Precise direct tracking and remote sensing reveal the use of forest islands as roost sites by Purple Martins during migration

Auriel M.V. Fournier, Amanda Shave, Jason Fischer, Joe Siegrist, James Ray, Edward Cheskey, Megan MacIntosh, Alisha Ritchie, Myrna Pearman, Kelly Applegate, Kevin Fraser

Research output: Contribution to journalArticlepeer-review

Abstract

Direct tracking methods in combination with remote sensing data allow examination of habitat use by birds during migration. Species that roost communally during migration, such as some swallows, form large aggregations that can attract both avian and terrestrial predators. However, the extent to which they might use patchy habitats that could reduce predation risk during migration is unknown. We tested the hypothesis that Purple Martins (Progne subis) use forest islands (patches of suitable forest habitat surrounded by unsuitable habitat) as roost sites during migration between breeding sites in North America and overwintering sites in South America. We used high-precision (< 10 m), archival GPS units deployed and retrieved during the 2015 and 2016 breeding seasons, respectively, at 12 colonies located across eastern North America. We found that Purple Martins roosted in forest islands more often than expected based on availability during both spring and fall migration. Despite an apparent association with urban habitats by Purple Martins based on observational and radar data in North America during the fall, the roost locations we identified during spring and fall migration were not more closely associated with urban areas than random locations. The use of forest islands during both spring and fall migration suggest that Purple Martins may use these habitats to reduce predation risk during migration. Our results suggest that some species of birds may use similar habitats as stopover sites during migration and that patches of forest habitat may be important conservation targets for Purple Martins and other species. Identifying habitat use during migration represents an important advance in support of full annual-cycle conservation of Purple Martins and other migratory species with declining populations.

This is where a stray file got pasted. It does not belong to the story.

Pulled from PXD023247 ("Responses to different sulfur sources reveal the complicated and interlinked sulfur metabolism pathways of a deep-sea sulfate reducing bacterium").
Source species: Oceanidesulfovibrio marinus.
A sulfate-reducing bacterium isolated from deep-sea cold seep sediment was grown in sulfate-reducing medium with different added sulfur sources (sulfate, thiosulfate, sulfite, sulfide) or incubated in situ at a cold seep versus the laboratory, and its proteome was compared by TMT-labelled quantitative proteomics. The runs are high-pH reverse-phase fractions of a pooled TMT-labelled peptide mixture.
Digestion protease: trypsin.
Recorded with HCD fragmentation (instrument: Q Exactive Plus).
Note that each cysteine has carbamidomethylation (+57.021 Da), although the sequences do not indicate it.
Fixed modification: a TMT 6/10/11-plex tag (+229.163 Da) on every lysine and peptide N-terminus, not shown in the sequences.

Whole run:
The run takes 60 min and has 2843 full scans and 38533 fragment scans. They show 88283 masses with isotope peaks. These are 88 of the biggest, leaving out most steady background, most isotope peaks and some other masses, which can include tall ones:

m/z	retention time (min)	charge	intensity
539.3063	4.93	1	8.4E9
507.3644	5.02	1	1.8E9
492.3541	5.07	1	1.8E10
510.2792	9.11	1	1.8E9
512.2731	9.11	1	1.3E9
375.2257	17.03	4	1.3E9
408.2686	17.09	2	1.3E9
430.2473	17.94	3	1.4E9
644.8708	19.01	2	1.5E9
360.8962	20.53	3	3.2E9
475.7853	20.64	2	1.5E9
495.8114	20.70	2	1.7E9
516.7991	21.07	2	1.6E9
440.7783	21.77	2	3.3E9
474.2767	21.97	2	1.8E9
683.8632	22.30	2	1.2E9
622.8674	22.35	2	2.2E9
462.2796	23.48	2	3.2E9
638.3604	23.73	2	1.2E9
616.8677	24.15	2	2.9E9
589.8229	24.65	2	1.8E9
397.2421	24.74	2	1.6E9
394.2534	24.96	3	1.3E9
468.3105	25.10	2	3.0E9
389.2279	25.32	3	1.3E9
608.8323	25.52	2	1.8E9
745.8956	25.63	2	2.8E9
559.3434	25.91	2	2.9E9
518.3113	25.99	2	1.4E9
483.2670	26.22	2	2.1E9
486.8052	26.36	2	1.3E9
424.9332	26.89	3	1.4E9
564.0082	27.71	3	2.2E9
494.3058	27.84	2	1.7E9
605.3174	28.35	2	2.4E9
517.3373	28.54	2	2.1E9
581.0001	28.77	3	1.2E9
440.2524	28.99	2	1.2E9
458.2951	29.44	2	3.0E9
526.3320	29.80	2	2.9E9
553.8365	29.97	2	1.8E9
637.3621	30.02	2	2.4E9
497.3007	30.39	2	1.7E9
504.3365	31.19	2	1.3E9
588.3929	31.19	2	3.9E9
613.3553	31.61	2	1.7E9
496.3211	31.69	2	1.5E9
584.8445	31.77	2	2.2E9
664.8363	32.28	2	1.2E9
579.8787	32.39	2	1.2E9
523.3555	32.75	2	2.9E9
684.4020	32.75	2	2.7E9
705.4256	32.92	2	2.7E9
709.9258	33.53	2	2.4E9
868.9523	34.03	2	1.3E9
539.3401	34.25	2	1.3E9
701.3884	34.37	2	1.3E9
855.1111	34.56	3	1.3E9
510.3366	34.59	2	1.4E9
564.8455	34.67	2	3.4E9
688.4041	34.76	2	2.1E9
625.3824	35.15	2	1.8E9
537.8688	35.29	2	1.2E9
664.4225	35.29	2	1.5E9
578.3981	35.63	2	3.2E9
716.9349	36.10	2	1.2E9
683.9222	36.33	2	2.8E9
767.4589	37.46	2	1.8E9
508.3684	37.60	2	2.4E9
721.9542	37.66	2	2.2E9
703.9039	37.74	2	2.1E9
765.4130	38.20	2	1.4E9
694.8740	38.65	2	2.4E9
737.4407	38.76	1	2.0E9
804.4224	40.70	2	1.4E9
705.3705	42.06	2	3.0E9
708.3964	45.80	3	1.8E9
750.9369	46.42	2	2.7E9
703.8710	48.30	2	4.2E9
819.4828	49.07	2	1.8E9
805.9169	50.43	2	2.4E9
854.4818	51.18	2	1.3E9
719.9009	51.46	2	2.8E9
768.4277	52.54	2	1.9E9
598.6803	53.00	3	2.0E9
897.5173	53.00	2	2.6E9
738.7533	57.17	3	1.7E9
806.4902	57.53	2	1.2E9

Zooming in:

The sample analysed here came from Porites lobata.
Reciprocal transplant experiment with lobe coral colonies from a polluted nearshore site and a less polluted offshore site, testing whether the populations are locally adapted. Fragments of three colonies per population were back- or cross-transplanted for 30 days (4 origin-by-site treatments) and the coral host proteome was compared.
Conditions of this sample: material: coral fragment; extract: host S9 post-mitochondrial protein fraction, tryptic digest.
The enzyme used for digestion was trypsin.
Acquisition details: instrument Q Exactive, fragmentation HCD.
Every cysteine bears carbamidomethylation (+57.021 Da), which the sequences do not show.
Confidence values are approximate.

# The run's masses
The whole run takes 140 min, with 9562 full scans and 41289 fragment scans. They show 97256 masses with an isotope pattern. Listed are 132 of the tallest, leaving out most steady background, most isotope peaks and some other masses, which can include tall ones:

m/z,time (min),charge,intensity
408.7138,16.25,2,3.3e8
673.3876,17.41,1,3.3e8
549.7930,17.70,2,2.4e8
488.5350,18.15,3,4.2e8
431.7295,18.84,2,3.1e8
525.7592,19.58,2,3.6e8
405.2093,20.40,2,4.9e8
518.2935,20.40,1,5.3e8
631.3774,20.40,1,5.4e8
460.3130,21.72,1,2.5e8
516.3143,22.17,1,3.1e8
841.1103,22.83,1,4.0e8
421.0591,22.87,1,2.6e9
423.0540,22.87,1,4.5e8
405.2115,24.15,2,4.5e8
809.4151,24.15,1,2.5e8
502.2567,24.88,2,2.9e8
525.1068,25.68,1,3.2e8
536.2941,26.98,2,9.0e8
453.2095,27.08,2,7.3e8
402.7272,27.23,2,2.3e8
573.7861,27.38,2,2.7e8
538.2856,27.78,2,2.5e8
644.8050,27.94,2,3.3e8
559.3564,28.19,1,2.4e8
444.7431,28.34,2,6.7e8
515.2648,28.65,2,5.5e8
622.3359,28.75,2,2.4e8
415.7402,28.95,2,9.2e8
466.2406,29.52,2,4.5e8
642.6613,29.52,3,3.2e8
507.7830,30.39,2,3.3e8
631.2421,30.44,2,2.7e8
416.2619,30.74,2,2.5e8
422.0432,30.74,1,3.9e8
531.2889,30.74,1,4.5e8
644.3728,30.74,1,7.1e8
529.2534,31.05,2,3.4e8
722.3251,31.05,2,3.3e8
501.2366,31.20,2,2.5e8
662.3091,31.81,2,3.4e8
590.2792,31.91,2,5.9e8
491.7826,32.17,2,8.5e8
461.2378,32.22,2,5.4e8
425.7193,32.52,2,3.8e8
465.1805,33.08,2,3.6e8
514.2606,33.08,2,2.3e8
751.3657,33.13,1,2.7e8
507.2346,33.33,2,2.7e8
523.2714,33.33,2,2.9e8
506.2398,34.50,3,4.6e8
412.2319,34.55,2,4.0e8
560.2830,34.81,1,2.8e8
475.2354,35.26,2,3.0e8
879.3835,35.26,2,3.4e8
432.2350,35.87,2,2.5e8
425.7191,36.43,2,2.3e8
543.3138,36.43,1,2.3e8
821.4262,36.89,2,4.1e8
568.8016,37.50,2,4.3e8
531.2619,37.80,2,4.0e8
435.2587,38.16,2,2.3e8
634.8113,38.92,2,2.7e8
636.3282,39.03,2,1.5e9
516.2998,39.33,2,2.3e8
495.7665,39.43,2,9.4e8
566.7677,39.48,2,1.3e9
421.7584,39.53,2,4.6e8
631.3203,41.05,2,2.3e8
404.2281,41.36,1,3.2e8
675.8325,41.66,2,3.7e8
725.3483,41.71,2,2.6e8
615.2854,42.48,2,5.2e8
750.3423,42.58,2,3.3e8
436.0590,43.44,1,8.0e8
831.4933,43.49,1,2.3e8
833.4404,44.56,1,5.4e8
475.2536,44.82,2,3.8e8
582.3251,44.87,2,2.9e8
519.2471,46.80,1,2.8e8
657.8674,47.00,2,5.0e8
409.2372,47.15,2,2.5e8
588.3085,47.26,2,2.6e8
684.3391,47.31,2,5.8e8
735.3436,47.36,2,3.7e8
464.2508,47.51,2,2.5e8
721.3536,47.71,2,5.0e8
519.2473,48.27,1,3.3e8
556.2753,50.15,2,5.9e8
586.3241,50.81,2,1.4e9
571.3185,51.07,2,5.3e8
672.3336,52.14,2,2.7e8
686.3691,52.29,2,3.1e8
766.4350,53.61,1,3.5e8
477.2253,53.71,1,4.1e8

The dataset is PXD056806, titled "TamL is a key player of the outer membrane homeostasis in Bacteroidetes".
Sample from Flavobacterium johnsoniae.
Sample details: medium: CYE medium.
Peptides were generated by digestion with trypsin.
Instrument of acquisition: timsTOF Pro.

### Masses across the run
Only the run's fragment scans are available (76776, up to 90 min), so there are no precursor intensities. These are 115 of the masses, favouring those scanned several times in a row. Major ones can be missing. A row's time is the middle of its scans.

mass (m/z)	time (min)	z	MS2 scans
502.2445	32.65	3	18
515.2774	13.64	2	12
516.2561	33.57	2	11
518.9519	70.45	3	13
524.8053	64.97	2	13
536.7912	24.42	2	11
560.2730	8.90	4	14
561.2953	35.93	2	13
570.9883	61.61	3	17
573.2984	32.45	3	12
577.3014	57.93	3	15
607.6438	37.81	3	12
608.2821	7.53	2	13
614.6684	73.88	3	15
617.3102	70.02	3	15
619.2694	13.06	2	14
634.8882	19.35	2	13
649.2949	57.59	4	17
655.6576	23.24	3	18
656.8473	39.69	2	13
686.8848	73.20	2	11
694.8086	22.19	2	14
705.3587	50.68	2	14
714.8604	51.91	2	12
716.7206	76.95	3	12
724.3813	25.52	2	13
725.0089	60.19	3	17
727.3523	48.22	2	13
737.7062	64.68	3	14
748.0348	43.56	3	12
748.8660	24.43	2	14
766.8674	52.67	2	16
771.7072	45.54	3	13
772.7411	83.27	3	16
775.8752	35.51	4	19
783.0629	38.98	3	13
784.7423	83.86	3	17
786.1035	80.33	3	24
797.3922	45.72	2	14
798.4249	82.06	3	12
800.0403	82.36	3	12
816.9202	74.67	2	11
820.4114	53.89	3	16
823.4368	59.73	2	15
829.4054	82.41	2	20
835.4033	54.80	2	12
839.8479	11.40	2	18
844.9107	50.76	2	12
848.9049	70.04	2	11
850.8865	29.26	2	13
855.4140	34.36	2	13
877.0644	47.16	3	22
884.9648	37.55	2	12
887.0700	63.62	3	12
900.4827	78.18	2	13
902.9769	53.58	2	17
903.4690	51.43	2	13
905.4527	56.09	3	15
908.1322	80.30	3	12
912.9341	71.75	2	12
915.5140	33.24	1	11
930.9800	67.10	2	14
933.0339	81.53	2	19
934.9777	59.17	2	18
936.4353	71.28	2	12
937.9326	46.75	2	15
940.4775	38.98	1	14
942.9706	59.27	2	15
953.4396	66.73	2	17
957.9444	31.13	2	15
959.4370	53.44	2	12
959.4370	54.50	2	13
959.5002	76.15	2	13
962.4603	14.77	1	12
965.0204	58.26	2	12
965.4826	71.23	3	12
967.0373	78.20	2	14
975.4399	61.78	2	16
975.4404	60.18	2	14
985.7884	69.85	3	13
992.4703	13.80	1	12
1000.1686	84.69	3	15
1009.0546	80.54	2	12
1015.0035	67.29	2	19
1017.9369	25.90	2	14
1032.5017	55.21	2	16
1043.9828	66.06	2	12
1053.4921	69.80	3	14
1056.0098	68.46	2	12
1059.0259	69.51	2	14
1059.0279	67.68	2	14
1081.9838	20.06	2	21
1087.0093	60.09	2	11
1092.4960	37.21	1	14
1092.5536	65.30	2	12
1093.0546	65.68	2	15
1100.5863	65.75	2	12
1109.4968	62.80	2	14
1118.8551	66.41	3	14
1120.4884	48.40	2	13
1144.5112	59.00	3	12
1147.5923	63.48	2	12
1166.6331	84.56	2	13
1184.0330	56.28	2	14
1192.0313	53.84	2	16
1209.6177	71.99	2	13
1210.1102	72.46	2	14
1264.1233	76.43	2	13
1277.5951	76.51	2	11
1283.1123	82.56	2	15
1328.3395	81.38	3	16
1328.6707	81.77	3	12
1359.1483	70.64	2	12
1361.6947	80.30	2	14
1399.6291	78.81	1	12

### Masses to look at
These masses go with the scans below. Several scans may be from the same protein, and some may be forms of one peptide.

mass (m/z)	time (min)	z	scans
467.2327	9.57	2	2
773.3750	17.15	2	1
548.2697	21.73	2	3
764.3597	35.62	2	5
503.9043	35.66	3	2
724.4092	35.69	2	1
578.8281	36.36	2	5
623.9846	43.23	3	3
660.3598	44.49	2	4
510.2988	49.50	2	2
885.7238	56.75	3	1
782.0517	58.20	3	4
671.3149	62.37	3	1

Original languageEnglish (US)
Pages (from-to)258-265
Number of pages8
JournalJournal of Field Ornithology
Volume90
Issue number3
DOIs
StatePublished - Jul 31 2019

Keywords

  • archival GPS
  • biologging
  • direct tracking
  • Progne subis
  • stopover ecology

ASJC Scopus subject areas

  • Ecology, Evolution, Behavior and Systematics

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